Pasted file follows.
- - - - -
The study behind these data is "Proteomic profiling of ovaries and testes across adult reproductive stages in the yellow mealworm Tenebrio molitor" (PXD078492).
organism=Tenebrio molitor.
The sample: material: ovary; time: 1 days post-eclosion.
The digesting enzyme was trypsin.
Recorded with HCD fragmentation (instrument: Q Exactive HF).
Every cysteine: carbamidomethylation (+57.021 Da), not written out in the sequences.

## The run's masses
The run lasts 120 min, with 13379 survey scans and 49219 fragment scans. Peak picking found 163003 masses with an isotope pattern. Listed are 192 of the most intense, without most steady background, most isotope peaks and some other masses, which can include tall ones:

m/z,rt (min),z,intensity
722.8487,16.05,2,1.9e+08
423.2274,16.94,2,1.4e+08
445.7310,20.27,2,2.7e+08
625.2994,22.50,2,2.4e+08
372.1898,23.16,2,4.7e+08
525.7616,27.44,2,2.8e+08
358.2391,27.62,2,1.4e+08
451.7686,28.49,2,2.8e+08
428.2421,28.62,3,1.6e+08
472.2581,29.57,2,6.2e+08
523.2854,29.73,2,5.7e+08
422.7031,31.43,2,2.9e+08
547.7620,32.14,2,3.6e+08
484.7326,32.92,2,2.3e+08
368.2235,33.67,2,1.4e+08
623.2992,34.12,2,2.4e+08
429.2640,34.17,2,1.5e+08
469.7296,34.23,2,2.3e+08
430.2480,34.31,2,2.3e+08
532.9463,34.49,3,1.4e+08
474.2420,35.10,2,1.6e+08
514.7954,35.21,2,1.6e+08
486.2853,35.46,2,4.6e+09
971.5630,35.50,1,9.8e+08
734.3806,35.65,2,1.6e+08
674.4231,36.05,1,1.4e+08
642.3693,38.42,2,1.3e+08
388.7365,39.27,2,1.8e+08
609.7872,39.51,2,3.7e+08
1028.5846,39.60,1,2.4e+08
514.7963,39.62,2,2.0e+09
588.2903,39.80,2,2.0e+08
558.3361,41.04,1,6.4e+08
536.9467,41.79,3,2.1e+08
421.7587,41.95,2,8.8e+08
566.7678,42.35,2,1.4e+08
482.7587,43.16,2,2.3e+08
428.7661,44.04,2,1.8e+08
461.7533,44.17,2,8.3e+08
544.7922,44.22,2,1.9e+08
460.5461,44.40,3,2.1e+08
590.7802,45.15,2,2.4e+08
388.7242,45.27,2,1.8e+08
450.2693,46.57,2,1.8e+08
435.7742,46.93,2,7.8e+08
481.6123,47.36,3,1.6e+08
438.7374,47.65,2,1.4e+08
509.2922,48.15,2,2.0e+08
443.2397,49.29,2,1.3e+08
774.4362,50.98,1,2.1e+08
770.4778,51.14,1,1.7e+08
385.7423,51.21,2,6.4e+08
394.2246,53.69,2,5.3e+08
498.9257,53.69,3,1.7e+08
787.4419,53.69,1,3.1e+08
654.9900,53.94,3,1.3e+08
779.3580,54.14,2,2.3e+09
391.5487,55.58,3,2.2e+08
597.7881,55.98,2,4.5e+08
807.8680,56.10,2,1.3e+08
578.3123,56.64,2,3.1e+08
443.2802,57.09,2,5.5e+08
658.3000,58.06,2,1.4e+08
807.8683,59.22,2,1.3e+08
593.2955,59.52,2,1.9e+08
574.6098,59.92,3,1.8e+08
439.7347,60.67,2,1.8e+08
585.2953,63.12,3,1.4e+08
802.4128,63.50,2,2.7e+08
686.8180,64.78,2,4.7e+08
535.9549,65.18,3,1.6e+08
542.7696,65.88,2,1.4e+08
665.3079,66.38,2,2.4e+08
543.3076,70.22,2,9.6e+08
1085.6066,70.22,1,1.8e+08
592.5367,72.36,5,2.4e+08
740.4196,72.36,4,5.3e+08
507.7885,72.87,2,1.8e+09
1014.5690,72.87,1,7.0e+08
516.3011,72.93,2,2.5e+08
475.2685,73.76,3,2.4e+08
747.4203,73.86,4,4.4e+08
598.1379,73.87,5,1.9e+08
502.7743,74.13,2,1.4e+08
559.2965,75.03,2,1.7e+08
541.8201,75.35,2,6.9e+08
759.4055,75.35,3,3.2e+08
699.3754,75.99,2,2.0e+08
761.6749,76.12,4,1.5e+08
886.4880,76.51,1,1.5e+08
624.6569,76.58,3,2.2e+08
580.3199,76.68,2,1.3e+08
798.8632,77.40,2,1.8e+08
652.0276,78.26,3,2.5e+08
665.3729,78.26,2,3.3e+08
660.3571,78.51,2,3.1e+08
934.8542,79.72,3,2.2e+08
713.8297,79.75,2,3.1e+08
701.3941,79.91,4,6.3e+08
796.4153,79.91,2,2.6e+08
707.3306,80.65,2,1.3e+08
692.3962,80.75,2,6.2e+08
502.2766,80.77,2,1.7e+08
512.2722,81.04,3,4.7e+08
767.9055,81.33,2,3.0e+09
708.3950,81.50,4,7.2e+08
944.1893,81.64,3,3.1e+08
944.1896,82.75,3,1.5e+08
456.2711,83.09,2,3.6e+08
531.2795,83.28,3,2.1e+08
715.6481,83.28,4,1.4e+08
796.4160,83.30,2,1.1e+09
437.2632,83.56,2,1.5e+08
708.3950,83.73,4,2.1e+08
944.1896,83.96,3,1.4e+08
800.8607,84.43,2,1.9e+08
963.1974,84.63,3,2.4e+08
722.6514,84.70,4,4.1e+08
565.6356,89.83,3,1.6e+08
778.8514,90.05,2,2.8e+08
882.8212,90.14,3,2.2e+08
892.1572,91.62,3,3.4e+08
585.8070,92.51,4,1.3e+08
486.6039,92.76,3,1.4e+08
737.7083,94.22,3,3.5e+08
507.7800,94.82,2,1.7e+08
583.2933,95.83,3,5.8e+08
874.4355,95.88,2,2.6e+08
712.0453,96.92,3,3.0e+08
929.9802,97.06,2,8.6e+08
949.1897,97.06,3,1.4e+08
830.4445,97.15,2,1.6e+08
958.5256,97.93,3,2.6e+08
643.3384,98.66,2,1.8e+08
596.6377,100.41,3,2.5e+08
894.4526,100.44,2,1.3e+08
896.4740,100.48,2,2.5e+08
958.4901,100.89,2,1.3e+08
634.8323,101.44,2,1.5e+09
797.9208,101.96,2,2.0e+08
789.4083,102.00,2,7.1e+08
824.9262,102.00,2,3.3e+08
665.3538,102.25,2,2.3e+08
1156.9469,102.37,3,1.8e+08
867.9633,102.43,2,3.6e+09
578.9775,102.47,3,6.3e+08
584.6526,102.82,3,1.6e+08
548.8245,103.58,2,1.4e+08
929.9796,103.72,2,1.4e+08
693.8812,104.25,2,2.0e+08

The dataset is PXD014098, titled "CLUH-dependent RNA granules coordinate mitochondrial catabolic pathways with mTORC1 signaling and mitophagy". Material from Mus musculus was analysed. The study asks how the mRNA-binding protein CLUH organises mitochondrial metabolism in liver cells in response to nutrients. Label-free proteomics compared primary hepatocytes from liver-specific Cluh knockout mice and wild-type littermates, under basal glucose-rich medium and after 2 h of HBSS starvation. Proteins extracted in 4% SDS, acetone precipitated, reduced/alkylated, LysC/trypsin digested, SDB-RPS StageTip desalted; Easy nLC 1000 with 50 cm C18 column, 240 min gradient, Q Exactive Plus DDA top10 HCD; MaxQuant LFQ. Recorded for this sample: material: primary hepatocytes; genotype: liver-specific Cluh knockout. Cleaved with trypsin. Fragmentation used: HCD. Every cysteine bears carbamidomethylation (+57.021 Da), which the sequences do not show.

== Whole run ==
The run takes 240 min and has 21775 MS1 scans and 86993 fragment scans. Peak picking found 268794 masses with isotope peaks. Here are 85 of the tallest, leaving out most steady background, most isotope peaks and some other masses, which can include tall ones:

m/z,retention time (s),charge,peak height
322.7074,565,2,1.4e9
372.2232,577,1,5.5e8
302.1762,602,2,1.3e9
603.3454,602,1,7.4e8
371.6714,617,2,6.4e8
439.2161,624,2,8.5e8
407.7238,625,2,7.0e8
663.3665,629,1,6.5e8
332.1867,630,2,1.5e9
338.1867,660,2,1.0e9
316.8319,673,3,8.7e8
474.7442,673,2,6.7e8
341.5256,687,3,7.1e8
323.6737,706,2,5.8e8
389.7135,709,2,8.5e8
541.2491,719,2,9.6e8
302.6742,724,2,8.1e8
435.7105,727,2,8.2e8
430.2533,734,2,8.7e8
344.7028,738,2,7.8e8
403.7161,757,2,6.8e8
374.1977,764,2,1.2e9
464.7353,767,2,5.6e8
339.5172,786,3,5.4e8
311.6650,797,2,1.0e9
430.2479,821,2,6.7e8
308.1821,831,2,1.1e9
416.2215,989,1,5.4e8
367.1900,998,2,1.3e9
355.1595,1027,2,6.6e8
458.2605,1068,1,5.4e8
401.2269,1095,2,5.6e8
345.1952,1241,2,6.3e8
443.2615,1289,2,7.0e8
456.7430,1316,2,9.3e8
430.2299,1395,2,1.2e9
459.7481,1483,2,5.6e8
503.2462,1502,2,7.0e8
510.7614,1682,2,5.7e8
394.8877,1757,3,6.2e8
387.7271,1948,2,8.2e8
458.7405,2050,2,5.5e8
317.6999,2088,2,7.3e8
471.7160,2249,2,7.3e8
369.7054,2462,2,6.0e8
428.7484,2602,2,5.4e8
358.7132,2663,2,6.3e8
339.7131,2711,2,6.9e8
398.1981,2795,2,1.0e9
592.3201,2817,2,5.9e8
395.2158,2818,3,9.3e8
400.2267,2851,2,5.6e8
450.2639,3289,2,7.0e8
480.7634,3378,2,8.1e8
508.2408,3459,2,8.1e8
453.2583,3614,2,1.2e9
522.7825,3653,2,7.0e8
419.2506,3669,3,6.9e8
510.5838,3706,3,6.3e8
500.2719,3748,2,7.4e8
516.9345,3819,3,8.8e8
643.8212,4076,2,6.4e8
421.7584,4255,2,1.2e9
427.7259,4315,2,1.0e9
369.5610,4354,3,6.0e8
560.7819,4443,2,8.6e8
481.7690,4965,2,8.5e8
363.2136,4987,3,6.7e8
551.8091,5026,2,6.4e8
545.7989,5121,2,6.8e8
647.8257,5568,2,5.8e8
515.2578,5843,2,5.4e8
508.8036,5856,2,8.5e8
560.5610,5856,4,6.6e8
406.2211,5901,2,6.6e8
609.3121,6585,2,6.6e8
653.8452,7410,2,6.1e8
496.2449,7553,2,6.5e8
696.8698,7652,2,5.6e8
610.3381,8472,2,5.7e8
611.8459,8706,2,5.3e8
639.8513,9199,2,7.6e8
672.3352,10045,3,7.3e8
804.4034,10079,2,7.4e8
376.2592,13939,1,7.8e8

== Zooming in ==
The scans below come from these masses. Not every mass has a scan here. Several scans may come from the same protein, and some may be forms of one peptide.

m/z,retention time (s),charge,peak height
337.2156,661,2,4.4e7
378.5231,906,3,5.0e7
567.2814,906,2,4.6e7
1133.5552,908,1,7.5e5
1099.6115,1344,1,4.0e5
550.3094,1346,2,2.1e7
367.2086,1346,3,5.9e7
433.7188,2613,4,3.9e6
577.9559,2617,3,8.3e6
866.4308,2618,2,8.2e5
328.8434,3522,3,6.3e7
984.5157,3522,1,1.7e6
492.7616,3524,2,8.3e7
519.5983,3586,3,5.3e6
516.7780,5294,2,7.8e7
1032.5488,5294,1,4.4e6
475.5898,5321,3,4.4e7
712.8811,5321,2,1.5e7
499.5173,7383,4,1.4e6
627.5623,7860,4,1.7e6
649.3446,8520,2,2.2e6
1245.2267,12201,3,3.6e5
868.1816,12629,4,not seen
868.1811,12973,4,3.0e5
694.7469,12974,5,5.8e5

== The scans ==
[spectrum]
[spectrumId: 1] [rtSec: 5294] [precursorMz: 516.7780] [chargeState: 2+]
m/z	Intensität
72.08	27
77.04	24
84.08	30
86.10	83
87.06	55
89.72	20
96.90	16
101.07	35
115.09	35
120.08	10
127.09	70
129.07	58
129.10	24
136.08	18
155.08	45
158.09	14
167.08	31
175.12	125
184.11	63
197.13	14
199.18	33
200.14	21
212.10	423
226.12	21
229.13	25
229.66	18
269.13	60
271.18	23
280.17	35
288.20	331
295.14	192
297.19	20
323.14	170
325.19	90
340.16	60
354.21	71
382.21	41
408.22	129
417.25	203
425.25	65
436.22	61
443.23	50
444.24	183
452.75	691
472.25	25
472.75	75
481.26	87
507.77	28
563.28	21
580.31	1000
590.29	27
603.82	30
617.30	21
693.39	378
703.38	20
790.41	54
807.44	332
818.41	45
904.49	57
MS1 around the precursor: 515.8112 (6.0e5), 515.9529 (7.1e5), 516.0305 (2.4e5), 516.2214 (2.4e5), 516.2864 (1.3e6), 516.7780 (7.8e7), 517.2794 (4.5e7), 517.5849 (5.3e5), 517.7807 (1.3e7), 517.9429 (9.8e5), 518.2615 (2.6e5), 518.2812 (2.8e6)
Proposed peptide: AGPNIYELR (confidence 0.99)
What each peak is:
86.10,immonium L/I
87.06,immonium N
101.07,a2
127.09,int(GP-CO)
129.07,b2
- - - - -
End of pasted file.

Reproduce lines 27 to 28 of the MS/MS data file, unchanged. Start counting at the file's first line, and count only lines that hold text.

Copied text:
469.7296,34.23,2,2.3e+08
430.2480,34.31,2,2.3e+08